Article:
December 2022 Analysis: Domestic Politics and Governance

Posted by : Sourav Dahal


Date : 2022-12-30

Domestic Politics and Governance

Throughout the month of December, the political parties were occupied with attempts at forming a new government. On 19 December, President Bidya Devi Bhandari called on political parties to form the government within seven days. In the last-minute drama that unfolded on 25 December, CPN Maoist Center left the Nepali Congress-led alliance and joined hands with the CPN UML and other four parties to form the government under the leadership of its top leader Mr. Pushpa Kamal Dahal (Prachanda). The newly elected Prime Minister Dahal introduced an eight-member cabinet with three deputy prime ministers, but is yet to form a full-fledged cabinet. The CPN Unified Socialist, which is yet to decide on PM Dahal’s government, however has sought the leftist unity, and has also begun early talks to unify with the Janata Samajwadi Party. With realignments in coalitions, the Nepali Congress is now pushed to the opposition bench in the federal parliament, and seemingly in all seven provinces as well. Following this, the opposition faction of the Nepali Congress has upped its ante against the establishment faction.  

Timeline of Major Events

         Date                                                 Events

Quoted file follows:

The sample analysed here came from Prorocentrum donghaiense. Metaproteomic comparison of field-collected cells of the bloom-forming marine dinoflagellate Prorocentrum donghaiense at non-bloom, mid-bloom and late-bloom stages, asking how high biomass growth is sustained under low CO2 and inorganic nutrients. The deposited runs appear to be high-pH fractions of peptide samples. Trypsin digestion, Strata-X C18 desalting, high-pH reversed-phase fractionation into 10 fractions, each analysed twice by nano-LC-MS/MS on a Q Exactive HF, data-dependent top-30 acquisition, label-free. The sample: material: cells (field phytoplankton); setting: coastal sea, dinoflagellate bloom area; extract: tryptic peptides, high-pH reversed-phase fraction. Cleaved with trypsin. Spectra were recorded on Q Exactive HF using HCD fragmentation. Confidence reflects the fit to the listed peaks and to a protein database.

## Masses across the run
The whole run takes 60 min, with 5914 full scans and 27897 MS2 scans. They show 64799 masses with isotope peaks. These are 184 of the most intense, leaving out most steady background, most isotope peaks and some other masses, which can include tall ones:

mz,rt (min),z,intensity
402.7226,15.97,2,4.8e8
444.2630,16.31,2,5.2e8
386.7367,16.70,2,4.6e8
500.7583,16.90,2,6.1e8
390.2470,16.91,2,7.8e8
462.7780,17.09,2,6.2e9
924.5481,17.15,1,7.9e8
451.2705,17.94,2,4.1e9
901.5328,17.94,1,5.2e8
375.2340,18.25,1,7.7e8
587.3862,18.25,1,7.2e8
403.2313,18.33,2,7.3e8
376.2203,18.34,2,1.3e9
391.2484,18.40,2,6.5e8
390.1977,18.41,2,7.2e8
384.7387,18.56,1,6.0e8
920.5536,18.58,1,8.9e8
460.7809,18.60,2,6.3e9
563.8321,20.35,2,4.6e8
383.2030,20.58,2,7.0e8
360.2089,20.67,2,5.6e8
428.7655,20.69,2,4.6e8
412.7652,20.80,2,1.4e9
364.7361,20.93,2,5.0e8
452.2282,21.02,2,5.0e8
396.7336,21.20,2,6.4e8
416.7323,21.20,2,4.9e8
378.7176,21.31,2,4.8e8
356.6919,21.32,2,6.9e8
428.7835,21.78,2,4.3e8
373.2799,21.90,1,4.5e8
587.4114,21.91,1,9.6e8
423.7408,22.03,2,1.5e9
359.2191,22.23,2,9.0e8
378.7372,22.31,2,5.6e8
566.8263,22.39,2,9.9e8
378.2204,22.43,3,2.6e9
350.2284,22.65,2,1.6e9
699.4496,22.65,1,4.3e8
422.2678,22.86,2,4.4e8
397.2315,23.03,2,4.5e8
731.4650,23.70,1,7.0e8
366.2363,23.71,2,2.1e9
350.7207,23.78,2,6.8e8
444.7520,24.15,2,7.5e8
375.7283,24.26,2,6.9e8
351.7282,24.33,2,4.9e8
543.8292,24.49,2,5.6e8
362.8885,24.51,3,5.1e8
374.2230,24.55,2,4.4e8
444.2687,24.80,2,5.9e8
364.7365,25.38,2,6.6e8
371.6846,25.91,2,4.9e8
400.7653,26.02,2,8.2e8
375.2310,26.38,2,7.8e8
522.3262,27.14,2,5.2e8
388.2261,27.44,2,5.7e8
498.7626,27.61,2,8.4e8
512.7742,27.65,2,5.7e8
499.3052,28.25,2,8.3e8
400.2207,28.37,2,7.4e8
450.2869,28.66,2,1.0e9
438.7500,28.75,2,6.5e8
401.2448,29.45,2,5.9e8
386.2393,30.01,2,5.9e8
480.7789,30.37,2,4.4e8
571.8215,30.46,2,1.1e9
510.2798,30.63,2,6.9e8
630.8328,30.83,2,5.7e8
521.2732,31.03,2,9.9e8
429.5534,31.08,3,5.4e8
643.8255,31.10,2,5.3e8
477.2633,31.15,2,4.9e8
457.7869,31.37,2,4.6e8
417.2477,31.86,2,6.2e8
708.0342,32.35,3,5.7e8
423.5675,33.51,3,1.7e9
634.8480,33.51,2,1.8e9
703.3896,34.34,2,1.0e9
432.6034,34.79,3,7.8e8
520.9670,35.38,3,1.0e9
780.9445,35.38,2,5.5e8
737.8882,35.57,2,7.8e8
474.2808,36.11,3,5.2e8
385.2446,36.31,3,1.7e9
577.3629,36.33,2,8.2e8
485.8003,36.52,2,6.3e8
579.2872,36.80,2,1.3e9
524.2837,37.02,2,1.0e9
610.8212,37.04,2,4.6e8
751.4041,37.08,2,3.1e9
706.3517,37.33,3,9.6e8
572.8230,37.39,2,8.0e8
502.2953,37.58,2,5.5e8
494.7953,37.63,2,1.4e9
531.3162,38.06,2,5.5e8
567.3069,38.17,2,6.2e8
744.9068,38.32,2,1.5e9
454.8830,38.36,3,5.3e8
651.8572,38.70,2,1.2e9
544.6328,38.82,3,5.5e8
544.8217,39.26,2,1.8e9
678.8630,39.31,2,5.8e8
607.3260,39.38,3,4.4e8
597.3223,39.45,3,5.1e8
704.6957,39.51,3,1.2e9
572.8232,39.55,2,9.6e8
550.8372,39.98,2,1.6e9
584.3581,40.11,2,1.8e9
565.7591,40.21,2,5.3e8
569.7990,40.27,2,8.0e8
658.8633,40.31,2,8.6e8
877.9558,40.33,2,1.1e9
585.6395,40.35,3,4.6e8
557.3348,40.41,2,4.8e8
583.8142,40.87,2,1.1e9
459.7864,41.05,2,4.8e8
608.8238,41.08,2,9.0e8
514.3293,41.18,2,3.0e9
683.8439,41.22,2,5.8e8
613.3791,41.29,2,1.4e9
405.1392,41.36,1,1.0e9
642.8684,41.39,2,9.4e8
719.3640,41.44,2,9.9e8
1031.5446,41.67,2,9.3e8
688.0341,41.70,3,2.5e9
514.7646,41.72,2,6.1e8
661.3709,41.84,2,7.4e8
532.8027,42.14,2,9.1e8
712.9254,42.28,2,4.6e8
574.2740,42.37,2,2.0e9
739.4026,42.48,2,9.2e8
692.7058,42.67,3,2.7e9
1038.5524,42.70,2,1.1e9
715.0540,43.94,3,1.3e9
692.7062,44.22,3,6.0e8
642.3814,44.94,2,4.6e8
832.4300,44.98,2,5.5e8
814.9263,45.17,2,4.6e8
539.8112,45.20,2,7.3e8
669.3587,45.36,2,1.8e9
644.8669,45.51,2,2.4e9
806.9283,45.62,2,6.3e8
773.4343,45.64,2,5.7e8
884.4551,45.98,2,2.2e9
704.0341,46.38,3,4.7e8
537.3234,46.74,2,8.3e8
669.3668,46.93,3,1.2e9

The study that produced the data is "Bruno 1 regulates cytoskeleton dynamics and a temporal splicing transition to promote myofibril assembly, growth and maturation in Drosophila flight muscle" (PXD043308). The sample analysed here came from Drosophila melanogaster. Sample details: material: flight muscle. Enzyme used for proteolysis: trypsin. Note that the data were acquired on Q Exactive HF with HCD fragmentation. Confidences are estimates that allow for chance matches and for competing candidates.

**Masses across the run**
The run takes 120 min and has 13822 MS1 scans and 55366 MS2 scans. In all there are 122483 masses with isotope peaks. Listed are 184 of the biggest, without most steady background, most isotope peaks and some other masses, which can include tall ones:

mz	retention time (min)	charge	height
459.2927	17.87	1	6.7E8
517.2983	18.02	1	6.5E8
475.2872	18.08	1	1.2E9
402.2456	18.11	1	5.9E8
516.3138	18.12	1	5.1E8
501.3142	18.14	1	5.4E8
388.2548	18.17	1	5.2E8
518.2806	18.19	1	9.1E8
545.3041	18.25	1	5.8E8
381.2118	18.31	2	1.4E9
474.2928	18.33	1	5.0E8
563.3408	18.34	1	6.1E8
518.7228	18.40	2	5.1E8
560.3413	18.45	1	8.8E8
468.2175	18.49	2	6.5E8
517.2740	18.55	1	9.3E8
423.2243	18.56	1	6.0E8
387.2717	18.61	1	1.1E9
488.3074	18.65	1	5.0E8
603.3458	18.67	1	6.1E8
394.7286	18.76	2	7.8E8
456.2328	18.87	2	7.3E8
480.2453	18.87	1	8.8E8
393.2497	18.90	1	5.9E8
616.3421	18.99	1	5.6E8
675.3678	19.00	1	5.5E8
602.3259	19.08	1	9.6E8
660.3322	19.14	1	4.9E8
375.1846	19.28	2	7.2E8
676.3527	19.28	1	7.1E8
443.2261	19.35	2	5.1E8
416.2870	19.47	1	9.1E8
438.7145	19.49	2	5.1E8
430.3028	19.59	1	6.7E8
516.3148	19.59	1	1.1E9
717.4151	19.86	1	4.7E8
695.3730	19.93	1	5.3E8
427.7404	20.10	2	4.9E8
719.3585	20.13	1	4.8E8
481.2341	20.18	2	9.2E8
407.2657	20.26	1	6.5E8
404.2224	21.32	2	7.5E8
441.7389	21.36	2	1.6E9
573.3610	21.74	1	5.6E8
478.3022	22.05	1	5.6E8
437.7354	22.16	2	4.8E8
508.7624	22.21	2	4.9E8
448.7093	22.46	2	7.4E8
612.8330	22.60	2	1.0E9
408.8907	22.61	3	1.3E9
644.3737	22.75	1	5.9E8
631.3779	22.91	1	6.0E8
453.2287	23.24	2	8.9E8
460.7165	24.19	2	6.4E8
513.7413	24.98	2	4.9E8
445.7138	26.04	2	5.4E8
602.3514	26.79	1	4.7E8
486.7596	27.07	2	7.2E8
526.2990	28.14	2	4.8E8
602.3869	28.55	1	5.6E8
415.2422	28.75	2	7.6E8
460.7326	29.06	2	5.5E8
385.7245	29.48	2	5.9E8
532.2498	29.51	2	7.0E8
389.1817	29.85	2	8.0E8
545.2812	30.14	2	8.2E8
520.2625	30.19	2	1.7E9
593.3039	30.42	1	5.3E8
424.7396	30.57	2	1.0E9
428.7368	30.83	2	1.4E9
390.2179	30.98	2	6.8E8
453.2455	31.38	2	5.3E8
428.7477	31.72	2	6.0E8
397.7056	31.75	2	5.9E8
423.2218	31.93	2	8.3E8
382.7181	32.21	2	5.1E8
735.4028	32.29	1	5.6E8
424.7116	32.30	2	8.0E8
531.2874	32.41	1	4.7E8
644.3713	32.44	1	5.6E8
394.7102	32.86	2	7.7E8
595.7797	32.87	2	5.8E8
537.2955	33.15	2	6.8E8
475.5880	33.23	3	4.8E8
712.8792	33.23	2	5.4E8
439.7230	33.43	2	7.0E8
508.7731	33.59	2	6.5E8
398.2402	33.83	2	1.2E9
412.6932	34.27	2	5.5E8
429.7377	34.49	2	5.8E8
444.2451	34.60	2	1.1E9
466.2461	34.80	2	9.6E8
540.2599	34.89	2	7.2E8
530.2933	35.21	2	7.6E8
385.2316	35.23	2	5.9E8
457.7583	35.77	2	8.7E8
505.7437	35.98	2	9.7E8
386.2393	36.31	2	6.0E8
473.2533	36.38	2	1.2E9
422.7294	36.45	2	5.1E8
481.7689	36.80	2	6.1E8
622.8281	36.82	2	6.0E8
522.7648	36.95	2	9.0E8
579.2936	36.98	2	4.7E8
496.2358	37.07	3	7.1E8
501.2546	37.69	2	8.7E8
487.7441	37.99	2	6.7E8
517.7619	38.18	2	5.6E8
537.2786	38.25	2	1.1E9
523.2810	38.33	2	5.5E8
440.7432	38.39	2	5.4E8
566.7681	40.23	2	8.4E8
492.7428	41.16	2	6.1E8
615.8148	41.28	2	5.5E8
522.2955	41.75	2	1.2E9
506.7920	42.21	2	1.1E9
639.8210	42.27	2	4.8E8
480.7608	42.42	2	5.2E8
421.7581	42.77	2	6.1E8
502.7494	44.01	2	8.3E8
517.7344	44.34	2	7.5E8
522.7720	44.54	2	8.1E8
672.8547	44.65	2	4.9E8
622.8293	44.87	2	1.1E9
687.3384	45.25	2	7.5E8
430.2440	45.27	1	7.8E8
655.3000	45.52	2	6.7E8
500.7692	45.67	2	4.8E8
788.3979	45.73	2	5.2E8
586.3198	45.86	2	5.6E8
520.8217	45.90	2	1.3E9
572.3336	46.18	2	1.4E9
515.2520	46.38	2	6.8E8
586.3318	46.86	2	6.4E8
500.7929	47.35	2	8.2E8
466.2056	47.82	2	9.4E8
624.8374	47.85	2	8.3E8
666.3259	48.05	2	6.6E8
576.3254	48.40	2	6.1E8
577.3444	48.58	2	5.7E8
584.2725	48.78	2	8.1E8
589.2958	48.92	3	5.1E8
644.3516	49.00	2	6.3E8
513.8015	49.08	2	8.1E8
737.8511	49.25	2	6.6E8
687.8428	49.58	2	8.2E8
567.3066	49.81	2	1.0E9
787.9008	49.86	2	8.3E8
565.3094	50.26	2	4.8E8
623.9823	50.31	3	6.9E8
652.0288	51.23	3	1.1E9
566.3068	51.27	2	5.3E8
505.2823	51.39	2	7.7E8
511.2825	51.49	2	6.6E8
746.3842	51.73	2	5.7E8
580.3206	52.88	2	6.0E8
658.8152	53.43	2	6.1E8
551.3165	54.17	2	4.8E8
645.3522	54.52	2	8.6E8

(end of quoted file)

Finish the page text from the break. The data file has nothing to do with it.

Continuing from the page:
19 December   President called political parties to form a new government within seven days.
21 December   Sher Bahadur Deuba elected as the parliamentary leader of the Nepali Congress.
23 December   Newly elected lawmakers of the Lower House were sworn in.
25 December   CPN UML and CPN Maoist Center agreed to form a coalition government under the leadership of Pushpa Kamal Dahal                 (Prachanda).
26 December  CPN Maoist Center’s top leader Prachanda took oath as the new PM.

Realignment in Coalitions Post the November Polls

Collapse of the Nepali Congress-led Democratic Left Alliance

On 19 December, President Bidya Devi Bhandari called on political parties to form a new government within seven days. The November polls had elected a hung parliament giving a way to different possibilities of realignments between parties. Up until the deadline to submit the name of Prime Minister, the five-party electoral alliance led by the Nepali Congress held a series of meetings to decide upon the consensus candidate. The two main parties of the alliance, the Nepali Congress and the CPN Maoist Center were said to have agreed informally on heading the government approximately for 2.5 years each in the five year term of the HoR. However, both parties remained adamant on their wish to secure the first term of premiership which ultimately led to the coalition’s undoing.

Formation of the Federal Government